When each memory cell of one physical block is SLC capable of recording two states, each physical wordline stores user data of single pages. When each memory cell of one physical block is MLC capable of recording four states, each physical wordline may store user data of dual-pages, including Most Significant Bit (MSB) pages and Least Significant Bit (LSB) pages. When each memory cell of one physical block is TLC capable of recording eight states, each physical wordline may store user data of triple-pages, including MSB pages, Center Significant Bit (CSB) pages and LSB pages. When each memory cell of one physical block is QLC capable of recording sixteen states, each physical wordline may store user data of quad-pages, including Top Significant Bit (TSB) pages, MSB pages, CSB pages and LSB pages. The aforementioned physical blocks including SLCs, MLCs, TLCs and QLCs can be regarded as different types of physical blocks.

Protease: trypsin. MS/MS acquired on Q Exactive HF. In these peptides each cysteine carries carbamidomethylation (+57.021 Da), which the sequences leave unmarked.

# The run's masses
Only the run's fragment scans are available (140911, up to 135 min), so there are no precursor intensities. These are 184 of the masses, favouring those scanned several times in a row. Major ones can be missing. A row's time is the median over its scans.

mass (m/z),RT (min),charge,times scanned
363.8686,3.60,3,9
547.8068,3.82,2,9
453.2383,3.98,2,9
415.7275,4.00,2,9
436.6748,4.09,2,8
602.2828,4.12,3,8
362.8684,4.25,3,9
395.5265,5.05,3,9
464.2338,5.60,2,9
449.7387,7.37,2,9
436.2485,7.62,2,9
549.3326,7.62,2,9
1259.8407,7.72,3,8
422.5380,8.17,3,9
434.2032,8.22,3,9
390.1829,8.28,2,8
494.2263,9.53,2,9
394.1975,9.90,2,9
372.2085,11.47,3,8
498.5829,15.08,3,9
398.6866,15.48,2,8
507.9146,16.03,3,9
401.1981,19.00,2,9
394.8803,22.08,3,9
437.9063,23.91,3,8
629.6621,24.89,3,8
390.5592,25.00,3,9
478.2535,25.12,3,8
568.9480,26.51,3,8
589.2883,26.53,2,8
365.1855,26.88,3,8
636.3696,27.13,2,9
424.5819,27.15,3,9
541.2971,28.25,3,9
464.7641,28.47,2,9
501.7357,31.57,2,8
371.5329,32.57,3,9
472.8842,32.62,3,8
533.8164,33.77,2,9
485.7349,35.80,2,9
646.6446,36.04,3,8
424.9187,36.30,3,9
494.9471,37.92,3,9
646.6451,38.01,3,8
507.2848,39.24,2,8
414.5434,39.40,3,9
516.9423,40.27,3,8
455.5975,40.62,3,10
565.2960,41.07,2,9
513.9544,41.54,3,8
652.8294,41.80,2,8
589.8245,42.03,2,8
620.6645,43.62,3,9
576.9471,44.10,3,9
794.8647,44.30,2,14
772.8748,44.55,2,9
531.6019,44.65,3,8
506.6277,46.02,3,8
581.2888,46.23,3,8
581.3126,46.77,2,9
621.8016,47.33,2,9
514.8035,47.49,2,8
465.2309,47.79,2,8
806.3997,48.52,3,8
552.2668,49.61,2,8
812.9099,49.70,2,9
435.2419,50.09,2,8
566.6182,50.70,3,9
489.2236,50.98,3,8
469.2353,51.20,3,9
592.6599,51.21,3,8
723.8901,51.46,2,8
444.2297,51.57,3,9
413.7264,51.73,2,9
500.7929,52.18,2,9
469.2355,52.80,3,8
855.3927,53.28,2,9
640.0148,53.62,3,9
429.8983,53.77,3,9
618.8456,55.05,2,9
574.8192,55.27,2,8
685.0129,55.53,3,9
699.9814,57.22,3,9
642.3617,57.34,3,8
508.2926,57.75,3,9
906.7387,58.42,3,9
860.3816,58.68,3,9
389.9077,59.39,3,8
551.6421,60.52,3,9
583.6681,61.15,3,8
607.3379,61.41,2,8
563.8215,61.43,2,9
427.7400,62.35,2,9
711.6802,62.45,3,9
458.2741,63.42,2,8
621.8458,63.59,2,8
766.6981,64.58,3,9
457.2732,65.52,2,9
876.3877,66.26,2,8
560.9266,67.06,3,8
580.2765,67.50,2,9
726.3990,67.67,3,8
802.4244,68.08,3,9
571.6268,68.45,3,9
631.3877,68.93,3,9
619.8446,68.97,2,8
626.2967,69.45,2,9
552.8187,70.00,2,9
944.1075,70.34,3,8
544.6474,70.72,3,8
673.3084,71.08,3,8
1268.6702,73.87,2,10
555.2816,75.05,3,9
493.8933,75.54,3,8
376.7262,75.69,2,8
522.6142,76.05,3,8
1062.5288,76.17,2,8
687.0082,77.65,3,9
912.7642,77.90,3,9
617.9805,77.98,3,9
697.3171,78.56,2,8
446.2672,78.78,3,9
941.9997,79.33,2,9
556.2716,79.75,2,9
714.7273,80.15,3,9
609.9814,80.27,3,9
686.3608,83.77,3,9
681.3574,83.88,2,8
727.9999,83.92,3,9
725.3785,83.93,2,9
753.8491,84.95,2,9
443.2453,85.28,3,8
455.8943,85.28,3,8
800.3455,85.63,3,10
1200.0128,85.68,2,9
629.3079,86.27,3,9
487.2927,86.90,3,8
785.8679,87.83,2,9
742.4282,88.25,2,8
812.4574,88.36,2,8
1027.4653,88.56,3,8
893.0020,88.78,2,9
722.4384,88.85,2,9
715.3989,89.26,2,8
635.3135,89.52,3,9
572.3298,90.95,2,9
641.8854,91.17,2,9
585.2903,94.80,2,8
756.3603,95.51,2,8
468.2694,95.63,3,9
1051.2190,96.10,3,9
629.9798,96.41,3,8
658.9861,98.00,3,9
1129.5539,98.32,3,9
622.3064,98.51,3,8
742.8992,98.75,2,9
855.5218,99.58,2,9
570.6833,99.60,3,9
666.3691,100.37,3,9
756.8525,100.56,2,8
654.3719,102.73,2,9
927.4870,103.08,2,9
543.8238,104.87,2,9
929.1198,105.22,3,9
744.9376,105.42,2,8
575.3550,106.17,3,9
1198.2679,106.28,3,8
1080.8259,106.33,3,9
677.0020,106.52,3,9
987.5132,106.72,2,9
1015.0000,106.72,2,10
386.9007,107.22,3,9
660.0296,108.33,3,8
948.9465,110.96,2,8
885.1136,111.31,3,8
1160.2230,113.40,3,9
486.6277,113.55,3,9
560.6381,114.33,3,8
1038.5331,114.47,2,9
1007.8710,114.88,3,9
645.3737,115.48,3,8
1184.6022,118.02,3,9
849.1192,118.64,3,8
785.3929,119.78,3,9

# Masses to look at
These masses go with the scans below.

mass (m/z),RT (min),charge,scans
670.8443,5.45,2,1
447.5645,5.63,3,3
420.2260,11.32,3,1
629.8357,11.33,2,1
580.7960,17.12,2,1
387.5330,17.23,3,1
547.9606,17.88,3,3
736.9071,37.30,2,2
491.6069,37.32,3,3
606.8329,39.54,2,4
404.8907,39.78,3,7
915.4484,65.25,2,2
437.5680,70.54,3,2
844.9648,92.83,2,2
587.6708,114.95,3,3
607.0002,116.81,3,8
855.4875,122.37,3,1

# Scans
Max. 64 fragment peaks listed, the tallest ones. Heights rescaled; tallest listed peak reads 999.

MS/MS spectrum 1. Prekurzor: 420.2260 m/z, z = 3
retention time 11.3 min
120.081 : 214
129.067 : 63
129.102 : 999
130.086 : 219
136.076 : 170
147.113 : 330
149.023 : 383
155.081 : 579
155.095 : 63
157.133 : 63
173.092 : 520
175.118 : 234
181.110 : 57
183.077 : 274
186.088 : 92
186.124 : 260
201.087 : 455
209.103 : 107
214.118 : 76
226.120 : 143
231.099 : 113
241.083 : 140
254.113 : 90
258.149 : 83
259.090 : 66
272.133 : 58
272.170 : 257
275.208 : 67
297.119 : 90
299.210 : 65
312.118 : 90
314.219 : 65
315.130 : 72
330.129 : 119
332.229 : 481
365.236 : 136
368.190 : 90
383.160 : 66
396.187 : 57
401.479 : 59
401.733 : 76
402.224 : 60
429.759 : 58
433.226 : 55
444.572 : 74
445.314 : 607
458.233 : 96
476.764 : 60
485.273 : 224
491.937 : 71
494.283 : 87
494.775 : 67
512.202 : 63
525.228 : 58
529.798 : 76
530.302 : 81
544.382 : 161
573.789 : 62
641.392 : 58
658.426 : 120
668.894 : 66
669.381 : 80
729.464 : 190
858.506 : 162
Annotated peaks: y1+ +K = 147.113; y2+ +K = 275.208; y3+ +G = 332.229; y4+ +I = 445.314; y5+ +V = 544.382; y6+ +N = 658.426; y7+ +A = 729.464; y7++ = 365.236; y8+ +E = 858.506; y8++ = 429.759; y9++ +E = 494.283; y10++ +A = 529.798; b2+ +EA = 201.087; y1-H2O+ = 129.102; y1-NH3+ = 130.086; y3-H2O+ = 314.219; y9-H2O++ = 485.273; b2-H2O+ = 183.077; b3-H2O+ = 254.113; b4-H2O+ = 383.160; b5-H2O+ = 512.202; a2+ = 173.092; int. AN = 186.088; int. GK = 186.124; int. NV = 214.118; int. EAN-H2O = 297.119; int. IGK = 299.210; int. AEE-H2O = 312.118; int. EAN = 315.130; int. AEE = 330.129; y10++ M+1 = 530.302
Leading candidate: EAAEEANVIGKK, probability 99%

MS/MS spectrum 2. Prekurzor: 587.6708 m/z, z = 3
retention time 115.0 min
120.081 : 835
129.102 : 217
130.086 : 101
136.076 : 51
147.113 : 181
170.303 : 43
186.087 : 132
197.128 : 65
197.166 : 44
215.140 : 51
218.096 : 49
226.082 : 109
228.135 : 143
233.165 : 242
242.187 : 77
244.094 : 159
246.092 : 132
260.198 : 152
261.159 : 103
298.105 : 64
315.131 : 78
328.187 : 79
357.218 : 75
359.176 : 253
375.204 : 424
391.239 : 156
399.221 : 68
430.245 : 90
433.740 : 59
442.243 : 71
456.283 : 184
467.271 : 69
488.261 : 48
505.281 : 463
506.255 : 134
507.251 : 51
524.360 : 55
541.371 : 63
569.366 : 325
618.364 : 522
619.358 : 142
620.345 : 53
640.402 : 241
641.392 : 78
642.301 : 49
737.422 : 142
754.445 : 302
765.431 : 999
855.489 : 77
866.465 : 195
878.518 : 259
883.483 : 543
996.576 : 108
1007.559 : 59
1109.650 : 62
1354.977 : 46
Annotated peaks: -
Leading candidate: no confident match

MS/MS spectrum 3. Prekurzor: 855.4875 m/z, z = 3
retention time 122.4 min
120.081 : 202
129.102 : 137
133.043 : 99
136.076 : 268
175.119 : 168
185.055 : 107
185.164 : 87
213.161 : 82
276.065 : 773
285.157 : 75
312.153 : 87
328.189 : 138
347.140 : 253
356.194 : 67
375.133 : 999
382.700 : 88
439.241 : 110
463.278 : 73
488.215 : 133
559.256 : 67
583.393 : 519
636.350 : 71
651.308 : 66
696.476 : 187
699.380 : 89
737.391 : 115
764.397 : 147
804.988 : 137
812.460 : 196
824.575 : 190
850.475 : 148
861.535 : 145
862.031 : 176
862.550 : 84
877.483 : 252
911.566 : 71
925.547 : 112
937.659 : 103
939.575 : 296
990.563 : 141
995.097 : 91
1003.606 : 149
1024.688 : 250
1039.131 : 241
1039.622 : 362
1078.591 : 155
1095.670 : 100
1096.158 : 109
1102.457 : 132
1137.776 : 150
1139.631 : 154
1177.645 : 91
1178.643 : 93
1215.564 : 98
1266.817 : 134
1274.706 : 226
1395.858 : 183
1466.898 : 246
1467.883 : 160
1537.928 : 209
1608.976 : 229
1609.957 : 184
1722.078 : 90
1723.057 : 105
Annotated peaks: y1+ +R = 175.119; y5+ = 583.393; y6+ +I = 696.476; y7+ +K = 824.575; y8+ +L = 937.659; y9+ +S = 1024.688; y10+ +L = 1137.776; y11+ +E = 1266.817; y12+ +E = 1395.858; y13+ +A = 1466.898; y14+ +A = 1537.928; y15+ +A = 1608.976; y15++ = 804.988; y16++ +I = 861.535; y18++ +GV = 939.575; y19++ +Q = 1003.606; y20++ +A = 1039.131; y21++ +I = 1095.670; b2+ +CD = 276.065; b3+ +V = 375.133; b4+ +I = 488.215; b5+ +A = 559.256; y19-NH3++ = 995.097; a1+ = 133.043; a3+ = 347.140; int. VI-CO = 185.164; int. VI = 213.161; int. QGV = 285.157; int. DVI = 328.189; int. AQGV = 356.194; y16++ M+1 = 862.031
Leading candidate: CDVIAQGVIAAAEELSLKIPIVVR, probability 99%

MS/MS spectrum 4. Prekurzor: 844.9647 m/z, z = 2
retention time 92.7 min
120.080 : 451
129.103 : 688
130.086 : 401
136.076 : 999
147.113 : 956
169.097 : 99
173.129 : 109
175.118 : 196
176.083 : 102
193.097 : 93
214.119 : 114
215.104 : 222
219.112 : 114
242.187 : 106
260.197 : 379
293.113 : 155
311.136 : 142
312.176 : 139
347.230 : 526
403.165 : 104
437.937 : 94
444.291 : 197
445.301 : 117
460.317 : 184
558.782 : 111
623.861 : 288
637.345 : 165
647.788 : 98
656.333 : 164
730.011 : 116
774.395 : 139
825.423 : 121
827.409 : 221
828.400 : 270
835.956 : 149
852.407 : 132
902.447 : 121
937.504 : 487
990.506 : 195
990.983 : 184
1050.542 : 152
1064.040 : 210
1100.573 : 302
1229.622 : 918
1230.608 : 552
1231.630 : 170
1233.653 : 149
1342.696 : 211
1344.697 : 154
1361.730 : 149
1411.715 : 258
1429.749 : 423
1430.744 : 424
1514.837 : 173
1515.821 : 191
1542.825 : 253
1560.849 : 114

Refer to FIG. 2. The flash I/F 151 may include four I/O channels (hereinafter referred to as channels) CH # to CH #3 and each is connected to four NAND flash units, for example, the channel CH #0 is connected to the NAND flash units 153 #0, 153 #4, 153 #8 and 153 #12. Each NAND flash unit can be packaged in an independent die. The flash I/F 139 may issue one of the CE signals CE #0 to CE #3 through the I/F 151 to activate the NAND flash units 153 #0 to 153 #3, the NAND flash units 153 #4 to 153 #7, the NAND flash units 153 #8 to 153 #11, or the NAND flash units 153 #12 to 153 #15, and read data from or program data into the activated NAND flash units in parallel.